Halloween Dinner – Bloody Stump Or Feet Of Meat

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Several years ago I made one of those impulse buys. You know them – you are standing at the checkout counter at the grocery store waiting for an eternity & something there at the check-stand catches your eye, & somehow makes it home with you as well!
Several years ago I made one of those impulse buys Halloween Dinner - Bloody Stump or Feet of MeatThere at the check stand, I found a little book with several Halloween recipes in it, & the following recipe (with my alterations) gets made at our home every year in time for Halloween. While truly, it looks kind of nasty (the whole toenails thing – gag!), taste-wise, this rivals my grandmothers meatloaf, yet it is much easier than grandma’s!

Finally, I figured I’d better post this because my sister asks me for this recipe EVERY year, & then I have to go hunt it down.

Really, it’s about the toenails….

2 ½ pounds ground beef or meat loaf mixture
1 t. minced garlic
½ cup breadcrumbs or oatmeal
½ cup milk or water
1 egg
1 envelope (1 ounce) onion soup mix
8 Brazil nuts or almonds
2 Tablespoons barbecue sauce or ketchup

Preheat panggangan to 350*. Mix ground beef, minced garlic, breadcrumbs, milk, egg & onion soup mix in large bowl until blended. Remove & set aside 1 cup of the mixture.
Dived remaining mixture in half & shape each half into an oval about 7 x 4 inches. Place oval shapes side – by – side on a rimmed baking sheet. Divide reserved mixture into 8 balls & place 4 balls at end of each oval to form toes. Press 1 Brazil nut into each toe to form toenails. Brush meat loaf with barbecue sauce & bake 1 ½ hours.

Notes: Instead of breadcrumbs, I whatever flavor of croûtons I have on hand – crushed. I also use the cheap generic BBQ sauce – go figure. If you make this as one combined whole instead of the feet/stumps, it does take longer to cook – (my other recipes call for 2 ½ – 3 hours).

(8 – 10 Servings)

Source Recipe: http://triedandtruefavoriterecipes.blogspot.com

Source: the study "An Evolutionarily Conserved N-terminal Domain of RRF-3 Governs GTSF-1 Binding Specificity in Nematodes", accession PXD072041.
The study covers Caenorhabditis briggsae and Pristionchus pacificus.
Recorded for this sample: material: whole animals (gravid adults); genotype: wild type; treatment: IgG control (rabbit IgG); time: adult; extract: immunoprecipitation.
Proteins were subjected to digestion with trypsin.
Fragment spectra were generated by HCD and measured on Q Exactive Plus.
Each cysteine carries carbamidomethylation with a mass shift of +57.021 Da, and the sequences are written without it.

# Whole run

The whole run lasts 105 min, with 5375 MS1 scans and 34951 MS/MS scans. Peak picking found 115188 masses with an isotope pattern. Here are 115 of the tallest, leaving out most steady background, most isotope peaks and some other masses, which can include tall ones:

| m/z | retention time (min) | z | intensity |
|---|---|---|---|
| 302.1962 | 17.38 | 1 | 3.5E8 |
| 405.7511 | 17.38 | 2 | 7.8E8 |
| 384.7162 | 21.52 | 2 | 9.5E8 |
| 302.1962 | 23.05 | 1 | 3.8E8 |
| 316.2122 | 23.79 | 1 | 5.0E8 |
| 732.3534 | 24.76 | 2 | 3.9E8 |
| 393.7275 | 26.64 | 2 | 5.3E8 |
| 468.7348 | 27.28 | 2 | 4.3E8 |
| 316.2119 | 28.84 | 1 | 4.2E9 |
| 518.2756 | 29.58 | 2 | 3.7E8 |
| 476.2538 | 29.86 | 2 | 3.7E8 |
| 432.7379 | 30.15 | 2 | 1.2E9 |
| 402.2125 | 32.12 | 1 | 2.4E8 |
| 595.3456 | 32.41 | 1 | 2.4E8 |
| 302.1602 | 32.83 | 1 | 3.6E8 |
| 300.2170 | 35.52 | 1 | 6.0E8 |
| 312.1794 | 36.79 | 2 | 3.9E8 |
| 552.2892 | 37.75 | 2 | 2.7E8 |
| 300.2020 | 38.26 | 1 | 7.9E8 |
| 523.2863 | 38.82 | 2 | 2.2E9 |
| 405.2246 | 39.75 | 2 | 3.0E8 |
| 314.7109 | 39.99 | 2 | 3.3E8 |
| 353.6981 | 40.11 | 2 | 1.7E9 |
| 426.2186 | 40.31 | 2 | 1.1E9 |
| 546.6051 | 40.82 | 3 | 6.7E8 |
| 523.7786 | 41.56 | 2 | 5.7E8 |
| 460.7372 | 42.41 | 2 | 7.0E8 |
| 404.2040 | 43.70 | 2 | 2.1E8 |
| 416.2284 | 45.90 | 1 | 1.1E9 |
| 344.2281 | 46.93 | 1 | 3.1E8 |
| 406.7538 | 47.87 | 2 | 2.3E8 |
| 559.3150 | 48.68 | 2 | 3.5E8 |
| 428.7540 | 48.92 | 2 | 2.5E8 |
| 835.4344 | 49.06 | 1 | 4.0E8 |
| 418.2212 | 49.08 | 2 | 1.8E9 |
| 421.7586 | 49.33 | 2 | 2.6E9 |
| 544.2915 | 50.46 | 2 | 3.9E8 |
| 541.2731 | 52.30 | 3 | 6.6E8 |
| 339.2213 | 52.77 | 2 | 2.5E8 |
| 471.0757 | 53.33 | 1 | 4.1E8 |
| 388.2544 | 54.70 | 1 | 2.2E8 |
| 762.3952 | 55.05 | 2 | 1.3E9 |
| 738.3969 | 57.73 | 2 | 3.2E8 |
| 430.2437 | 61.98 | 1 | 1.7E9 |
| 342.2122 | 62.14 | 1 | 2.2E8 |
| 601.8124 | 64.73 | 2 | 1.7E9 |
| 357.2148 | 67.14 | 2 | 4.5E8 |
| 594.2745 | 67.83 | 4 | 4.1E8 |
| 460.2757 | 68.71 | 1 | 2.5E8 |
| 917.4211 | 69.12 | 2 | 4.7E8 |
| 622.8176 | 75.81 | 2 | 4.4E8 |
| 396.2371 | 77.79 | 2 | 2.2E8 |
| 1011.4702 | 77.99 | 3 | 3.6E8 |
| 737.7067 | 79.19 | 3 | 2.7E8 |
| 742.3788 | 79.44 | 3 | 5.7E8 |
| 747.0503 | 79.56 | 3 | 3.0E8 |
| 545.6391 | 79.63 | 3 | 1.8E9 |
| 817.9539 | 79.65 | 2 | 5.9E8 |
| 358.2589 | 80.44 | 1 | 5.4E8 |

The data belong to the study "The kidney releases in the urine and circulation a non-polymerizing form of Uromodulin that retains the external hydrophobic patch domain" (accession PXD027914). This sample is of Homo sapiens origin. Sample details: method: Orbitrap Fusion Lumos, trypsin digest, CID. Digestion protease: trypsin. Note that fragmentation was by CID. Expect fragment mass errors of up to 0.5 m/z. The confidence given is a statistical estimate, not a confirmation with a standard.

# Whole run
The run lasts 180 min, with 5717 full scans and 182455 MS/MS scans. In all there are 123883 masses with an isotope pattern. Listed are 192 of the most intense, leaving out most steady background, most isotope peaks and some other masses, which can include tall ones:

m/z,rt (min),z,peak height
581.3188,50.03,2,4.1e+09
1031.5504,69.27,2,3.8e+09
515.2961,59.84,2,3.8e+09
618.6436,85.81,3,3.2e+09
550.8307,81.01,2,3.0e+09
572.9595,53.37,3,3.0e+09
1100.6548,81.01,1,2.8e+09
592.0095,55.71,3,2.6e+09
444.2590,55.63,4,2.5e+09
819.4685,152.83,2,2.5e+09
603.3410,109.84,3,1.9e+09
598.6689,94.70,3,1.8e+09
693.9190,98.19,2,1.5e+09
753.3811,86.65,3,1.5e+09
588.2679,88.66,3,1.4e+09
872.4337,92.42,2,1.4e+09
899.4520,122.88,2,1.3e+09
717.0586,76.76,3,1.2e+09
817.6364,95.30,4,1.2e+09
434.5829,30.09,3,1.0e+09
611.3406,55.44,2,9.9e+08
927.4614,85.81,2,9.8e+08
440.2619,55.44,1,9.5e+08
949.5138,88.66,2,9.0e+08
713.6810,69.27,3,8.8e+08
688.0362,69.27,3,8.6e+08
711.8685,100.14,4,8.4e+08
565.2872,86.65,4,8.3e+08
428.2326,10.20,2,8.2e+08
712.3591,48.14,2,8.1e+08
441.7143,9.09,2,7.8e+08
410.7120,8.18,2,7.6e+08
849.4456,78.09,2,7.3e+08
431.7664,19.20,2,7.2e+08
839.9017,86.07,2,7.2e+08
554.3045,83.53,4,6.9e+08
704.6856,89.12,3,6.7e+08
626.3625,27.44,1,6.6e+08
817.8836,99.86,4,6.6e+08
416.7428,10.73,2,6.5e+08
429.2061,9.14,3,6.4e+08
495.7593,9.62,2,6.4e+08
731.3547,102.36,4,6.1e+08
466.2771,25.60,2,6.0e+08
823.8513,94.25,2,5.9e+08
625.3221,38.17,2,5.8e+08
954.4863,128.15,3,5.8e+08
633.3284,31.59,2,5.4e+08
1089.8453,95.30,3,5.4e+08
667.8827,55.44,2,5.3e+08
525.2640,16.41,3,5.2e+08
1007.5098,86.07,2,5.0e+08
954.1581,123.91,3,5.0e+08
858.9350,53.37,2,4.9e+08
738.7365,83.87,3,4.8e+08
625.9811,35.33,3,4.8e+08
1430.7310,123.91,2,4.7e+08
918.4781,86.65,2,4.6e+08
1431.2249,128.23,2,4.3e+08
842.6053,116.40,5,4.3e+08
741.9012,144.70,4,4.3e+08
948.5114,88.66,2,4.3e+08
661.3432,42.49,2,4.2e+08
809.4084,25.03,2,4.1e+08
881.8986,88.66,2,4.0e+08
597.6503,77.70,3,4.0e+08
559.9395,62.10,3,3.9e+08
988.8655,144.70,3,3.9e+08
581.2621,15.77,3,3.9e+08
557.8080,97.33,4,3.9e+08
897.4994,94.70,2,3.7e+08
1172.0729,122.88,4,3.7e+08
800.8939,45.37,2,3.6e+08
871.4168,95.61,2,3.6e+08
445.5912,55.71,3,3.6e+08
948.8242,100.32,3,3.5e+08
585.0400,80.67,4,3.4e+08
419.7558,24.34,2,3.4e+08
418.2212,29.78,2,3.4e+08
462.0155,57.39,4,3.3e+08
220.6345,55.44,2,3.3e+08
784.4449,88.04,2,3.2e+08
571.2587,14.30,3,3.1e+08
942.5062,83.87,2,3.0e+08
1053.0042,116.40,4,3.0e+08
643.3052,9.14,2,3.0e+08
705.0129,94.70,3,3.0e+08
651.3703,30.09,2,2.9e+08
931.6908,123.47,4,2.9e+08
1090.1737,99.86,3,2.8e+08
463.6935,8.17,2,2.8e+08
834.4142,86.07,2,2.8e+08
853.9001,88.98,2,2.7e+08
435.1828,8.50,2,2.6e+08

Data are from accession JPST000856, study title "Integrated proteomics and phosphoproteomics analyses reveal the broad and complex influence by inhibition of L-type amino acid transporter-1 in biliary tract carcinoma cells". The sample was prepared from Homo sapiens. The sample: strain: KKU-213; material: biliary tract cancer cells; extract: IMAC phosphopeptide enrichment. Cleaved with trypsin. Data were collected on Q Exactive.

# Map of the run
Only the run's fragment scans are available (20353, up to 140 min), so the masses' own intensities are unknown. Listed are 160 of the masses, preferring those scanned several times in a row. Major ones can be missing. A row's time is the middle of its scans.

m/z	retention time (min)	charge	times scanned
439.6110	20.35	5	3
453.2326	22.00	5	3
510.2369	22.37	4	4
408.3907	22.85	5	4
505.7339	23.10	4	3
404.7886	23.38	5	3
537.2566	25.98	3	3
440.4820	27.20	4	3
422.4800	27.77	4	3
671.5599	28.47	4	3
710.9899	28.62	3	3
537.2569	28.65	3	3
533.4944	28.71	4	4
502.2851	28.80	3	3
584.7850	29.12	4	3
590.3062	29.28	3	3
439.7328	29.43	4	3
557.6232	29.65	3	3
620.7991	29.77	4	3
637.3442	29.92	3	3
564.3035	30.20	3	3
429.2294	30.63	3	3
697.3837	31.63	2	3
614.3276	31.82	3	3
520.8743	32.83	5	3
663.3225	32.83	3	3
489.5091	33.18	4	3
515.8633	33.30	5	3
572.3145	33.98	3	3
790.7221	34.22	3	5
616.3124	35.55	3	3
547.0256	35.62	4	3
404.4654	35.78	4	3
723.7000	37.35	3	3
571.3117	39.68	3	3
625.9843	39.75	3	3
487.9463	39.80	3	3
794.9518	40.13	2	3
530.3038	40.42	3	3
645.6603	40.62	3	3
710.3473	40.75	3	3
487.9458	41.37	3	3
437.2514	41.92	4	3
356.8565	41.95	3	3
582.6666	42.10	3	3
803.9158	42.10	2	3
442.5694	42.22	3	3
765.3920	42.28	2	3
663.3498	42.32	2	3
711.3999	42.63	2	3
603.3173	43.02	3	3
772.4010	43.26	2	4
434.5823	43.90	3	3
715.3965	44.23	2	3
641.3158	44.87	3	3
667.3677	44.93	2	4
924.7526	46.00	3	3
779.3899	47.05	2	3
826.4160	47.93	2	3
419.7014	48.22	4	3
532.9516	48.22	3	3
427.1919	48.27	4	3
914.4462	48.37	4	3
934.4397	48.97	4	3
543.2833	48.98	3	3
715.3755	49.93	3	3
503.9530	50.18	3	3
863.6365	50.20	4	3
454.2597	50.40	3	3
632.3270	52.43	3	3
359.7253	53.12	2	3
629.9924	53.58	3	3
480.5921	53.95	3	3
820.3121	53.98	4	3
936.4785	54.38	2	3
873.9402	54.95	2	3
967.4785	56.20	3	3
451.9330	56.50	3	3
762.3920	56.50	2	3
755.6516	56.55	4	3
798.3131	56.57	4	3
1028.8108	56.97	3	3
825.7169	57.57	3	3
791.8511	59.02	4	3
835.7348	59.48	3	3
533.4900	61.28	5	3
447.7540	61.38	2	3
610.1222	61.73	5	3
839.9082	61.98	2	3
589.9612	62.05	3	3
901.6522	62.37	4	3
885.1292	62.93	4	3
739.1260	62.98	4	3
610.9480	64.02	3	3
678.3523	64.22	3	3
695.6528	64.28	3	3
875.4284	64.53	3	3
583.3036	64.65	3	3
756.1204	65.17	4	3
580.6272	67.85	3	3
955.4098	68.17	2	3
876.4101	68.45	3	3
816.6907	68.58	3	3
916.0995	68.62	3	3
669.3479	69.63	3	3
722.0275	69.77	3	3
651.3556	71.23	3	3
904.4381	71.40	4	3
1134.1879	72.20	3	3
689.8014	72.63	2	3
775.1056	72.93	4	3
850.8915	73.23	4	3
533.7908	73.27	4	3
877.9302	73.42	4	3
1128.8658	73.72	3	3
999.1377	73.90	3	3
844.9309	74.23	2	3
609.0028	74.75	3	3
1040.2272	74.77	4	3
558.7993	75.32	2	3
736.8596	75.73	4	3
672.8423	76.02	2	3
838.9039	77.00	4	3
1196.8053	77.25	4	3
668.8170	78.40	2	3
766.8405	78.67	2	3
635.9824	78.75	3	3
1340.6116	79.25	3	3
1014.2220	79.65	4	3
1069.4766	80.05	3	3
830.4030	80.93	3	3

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Best Restaurants in America If you eat out in the U.S.A. & want the best dining experiences possible, this guide is for you What makes a good restaurant a “best”? Food that’s better than just good, of course. A dining room & a level of service that suit the quality of what’s on the plate. A good wine list (which doesn’t always mean an encyclopedic one), good beers &/or cocktails where appropriate. & then the less easily quantifiable stuff: personality, imagination (or intelligent commitment to a lack of same), consistency. 101 Best Restaurants in America (Gallery) When we were a young website, way back in 2011, we drew up our first 101 ranking ourselves, making a list of the places where we, The Daily Meal’s editors, liked to eat. Taking into consideration our mood, our budget, & where we happened to be when we get hungry, how would we vote, we asked ourselves — not only with our critical faculties but with our mouths & our wallets? Where would we send friends? Where would we want to dine if we had one night in this city or that? By this method, we ended up with a shortlist of 150 places. Then we argued, advocated, & cajoled each other on behalf of restaurants ranging from old-fashioned to avant-garde, ultra-casual to super-fancy. Finally, we invited an illustrious panel of judges (restaurant critics, food & lifestyle writers, & bloggers) from across America to help order restaurants via an anonymous survey & tallied results to assemble a ranked list. Upstairs, the simple Scandinavian-style dining room is kitted out with tables that look like tangled tree trunks, carved by Tom senior. The ingredient-led 12-course tasting menu is constantly changing (you might spot one of the chefs picking a final herb flourish outside minutes before it hits your plate). Starters could include a mouthful of smoked eel & apple, or an exploding dumpling of ox cheek & lovage. A crapaudine beetroot slow-cooked in beef fat is meaty in texture as well as flavour, & local lamb is paired with turnip & mint. Even the bread with sour butter is sensational. Afterwards you’ll be grateful for the walk through the village to a pretty rose-covered house where some of the nine bedrooms have antique oak four-posters & copper bateau baths. Wake to the sound of cows mooing in the next field & head back to the inn for a simple breakfast of sheep’s yogurt with fresh berry compote & house granola or toasted brioche heaped with mushrooms & a duck egg. Unsurprisingly, the most talked about restaurant in Yorkshire is often full, so book it quick. By Tabitha Joyce.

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